I really liked how we got a lot of Mania’s poems and stories dispersed in the book, they were all so heartfelt, devastating accounts of trauma, but they also brought to light the sheer will power, hope, fate and miracle experiences of this one woman.


I really enjoyed reading this book. It was a great experience for me to read about another survivor account, to learn all about Mania’s incredible journey, how she survived and persevered even when all hope was seemingly lost. I think it truly was fate that she survived so many awful experiences and her story is one to remember.

I gave this book 4 stars because although I appreciate this story very much and loved reading all about Mania’s experiences and life, reading her stories and poetry, the added factual elements, a few times I found there to be a few repetitions or the order of the story was just a bit complicated for me to enjoy properly.

This is such an amazing story of one woman and how she survived through what she believed was “fate”. There will never be enough stories like this one and we should never stop looking for them, I just wish that I could learn more about Mania because this really was a beautiful survival account, I highly recommend.

Thank you to Anne and Adena for letting me be part of this tour and for sending me the book, it will remain in my heart and I’ll be sure to keep pushing it into peoples’ hands when they ask for books about WWII.

That’s all for now, I hope you enjoyed this review. Give me all of your WWII recommendations in the comments! See you soon, stay safe,

Ellie xx

“After all I survived, only due to mere fate. Perhaps it was providence… someone had to tell the world about it. I cannot stop reliving their anguish and pain.” – Mania Lichtenstein, February 1999


Adena Bernstein Astrowsky has dedicated her career to helping the most vulnerable of our society. She did this by prosecuting child sexual abuse cases and domestic violence cases within the Maricopa County Attorney’s Office. She became the local expert concerning the prosecution of domestic violence-related strangulation cases and taught extensively on that subject. Currently, she handles post-conviction cases on appeal and foreign extradition cases. Adena taught Sunday School at her temple for eight years, and in her last two years she co-taught “Character Development Through the Studies of the Holocaust.” Adena contributes articles to MASK (Mothers Awareness on School-age Kids) Magazine, often writing about children’s safety, drugs, law, and order, etc. Once a month Adena volunteers at a local Scottsdale library with her therapy dog, Charlie, as part of the Tail Waggin’ Tales Program. Adena has also chaired events to raise money for the Emily Center of Phoenix Children’s Hospital. Recently, Adena was recognized for her professional and philanthropic work with an Amazing Woman Award from the Phoenix Suns and National Bank of Arizona. Adena’s greatest role, however, is as the mother of three very active children. She, and her husband, Brad, are kept very busy with their respective dance, theater, music, and athletic activities.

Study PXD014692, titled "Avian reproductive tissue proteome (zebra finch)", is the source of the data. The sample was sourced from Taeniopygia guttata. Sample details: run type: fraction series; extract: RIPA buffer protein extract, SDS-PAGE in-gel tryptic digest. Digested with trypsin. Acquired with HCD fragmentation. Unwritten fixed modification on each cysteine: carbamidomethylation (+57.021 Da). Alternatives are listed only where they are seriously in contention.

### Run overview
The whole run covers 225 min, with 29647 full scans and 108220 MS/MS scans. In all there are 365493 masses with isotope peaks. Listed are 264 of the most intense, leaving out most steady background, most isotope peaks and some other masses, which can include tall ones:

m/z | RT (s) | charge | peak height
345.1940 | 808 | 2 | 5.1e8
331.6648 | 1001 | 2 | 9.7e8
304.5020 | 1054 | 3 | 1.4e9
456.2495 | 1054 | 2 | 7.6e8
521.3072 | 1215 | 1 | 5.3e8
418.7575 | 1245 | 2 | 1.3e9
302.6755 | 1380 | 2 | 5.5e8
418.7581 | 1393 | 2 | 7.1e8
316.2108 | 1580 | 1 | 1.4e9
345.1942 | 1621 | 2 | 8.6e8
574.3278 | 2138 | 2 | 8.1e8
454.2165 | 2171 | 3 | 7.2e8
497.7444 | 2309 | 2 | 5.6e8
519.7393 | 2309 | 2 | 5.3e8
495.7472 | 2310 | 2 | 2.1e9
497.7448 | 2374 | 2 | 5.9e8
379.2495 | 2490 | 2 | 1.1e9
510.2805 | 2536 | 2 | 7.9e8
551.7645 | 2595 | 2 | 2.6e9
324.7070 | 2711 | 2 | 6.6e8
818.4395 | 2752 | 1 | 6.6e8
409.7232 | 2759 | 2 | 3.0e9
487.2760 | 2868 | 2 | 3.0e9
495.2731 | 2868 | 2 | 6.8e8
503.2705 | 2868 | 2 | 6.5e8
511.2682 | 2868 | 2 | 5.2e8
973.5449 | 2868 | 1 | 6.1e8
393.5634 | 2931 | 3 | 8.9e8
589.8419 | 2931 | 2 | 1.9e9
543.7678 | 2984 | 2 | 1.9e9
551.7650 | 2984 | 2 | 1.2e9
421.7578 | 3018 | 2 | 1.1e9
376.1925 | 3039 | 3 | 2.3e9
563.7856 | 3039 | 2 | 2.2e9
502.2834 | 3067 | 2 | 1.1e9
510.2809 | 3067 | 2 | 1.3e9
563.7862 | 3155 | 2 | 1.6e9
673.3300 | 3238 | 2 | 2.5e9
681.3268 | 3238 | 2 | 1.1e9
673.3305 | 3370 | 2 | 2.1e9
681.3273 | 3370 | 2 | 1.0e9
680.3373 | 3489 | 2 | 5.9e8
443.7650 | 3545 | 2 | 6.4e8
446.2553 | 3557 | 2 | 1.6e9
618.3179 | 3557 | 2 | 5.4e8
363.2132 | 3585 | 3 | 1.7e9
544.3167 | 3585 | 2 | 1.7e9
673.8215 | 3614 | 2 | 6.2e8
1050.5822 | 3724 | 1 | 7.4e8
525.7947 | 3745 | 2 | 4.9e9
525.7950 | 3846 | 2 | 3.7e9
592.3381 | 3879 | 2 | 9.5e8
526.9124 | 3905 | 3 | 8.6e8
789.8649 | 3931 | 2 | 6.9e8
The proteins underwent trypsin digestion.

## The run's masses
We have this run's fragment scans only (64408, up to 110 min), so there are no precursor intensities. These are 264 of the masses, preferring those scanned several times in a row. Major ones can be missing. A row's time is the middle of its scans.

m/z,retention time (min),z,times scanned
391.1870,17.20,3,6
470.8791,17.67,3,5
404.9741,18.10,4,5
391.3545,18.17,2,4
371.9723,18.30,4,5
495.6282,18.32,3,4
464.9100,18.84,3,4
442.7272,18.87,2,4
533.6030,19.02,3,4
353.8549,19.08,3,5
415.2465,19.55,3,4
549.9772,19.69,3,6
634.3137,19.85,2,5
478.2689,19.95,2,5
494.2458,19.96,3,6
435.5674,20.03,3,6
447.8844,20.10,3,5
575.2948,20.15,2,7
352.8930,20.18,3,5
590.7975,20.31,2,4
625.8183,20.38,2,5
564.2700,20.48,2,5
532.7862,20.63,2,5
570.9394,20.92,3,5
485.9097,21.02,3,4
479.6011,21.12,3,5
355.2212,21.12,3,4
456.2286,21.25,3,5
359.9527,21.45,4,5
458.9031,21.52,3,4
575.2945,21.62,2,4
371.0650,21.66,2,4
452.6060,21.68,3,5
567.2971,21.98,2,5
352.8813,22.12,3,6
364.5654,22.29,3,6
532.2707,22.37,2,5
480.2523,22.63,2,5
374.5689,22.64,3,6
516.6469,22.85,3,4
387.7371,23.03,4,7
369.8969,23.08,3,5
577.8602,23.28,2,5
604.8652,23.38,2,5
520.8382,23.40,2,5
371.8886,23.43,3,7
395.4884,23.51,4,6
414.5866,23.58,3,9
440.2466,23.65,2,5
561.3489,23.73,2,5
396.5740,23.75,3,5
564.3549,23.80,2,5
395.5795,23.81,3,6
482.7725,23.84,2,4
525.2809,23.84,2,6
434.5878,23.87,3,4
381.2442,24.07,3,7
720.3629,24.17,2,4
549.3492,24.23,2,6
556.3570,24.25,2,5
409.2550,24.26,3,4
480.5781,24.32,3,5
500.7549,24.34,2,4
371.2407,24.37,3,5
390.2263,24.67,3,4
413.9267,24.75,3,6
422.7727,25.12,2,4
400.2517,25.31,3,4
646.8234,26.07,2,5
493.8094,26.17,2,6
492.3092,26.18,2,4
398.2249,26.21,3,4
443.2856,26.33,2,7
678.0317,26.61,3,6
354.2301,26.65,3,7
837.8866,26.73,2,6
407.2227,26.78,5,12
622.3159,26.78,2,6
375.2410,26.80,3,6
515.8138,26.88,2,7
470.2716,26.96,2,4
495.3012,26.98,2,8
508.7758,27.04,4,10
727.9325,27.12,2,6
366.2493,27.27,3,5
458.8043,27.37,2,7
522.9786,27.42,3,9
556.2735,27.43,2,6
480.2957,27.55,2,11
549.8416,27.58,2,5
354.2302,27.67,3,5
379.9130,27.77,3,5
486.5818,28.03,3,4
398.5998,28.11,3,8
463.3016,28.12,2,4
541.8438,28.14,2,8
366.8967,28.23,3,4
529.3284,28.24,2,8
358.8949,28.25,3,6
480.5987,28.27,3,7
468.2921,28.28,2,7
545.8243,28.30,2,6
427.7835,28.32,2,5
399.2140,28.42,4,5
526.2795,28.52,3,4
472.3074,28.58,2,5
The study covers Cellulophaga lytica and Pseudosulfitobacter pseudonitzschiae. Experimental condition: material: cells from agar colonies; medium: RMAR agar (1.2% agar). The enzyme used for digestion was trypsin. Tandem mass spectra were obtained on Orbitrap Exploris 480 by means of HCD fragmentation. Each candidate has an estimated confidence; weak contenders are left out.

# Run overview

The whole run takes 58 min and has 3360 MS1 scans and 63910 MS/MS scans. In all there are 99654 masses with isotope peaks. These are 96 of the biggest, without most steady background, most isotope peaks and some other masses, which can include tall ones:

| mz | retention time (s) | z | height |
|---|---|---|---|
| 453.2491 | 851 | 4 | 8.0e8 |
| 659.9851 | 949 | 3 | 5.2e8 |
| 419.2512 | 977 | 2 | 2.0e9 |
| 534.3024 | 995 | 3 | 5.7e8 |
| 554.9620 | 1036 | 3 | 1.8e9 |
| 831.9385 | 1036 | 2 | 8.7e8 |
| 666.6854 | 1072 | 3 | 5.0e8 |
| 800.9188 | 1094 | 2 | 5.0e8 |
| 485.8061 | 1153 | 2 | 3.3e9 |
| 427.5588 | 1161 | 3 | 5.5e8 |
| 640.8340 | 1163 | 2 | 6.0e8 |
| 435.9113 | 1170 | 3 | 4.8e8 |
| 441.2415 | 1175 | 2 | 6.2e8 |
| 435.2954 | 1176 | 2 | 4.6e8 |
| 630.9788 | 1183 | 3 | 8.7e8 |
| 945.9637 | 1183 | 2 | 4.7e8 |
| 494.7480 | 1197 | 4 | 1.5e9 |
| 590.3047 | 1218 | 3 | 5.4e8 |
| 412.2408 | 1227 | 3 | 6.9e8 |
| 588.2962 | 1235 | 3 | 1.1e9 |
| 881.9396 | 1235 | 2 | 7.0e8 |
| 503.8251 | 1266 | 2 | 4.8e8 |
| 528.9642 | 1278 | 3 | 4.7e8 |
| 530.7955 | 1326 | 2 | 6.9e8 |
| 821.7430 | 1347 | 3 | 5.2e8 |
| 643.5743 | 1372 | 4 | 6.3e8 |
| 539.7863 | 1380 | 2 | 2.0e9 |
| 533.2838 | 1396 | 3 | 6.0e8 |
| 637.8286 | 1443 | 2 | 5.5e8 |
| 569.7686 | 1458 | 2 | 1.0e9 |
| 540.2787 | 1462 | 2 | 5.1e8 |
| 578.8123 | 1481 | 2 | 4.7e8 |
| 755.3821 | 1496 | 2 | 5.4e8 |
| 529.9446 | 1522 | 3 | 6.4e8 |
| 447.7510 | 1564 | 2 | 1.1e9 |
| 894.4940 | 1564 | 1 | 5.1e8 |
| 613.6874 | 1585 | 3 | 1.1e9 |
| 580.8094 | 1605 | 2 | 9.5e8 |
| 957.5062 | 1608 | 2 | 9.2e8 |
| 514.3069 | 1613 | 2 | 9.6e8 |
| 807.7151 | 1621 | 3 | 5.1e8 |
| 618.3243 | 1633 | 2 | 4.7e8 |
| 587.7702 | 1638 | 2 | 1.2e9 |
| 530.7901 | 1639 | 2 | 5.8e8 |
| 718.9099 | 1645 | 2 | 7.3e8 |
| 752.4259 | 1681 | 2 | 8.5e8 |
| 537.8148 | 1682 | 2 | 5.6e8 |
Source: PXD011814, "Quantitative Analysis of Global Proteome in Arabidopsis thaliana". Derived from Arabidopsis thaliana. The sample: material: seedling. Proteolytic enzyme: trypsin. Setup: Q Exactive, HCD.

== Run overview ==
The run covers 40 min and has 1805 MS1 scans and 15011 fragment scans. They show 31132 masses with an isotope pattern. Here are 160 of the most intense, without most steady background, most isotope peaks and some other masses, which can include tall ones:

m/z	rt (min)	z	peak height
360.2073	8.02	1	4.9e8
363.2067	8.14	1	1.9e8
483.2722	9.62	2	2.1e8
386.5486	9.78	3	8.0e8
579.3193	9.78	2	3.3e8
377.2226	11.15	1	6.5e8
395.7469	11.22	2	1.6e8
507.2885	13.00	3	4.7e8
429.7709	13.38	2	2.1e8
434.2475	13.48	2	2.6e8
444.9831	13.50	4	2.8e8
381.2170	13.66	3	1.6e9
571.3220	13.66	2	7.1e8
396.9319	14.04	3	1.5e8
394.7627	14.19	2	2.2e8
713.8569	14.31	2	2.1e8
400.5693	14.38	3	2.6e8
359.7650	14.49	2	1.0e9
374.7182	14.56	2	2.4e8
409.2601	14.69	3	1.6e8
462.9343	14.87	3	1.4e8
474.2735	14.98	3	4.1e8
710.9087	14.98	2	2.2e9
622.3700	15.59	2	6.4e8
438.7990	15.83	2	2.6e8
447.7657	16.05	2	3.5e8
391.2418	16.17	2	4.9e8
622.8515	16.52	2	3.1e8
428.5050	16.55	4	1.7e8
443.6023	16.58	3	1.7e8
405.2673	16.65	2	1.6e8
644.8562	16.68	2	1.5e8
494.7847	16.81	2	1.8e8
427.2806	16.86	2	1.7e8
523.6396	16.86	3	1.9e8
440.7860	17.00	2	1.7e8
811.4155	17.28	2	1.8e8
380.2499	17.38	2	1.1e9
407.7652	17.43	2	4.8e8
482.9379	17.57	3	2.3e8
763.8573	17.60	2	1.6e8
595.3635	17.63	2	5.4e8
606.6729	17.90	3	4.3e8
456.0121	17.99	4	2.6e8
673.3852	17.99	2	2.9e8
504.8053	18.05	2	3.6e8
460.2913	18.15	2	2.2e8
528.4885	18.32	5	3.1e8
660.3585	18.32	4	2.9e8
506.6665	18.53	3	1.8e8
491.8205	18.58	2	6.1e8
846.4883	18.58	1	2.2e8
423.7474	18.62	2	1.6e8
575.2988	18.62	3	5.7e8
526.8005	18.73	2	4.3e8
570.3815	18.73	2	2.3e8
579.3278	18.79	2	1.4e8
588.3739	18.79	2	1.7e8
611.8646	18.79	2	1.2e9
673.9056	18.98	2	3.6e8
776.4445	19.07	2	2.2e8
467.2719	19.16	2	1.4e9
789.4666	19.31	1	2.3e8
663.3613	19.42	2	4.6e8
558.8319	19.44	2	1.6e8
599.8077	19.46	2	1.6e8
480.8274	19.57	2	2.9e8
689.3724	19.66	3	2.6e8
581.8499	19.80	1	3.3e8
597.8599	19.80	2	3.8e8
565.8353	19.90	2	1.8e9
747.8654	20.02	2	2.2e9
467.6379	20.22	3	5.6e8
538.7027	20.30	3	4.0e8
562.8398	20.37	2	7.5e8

Adena’s Twitter Handle: @adena_astrowsky

If you would like to purchase this book, you can find it here: Amazon UK (affiliate link) – AbeBooks (affiliate link) – The Book Depository (affiliate link) – Amazon USBarnes and Noble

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  1. Nice review! I just finished The Librarian of Auschwitz. I also enjoyed The Book Thief. I’ll let you know if I think of any more!

  2. This was a really nice review! I think it’s so important that we still read and learn about survivor stories, so (as you pointed out) we don’t let things like it happen again. This sounds like a really powerful book.

    1. Thank you Gabby, it’s really beautiful, it felt so personal but it also talked about the masses! It really was.

  3. Great review Ellie! I also really like books set during the WWII and the aftermath of it as well. I feel like there’s so much we still don’t know and through books like these we can get to inform us a little better about what happened during those terrible times

    1. Thank you Cielo! Absolutely, I know it’s such an awful topic, but the reason I love reading about it so much is that I get to learn everything and keep hoping that nothing like it will ever happen again.

    1. Aww thank you so much darling! You do too!!! I really need to get to them 👉👈🤫🤣🙈❤❤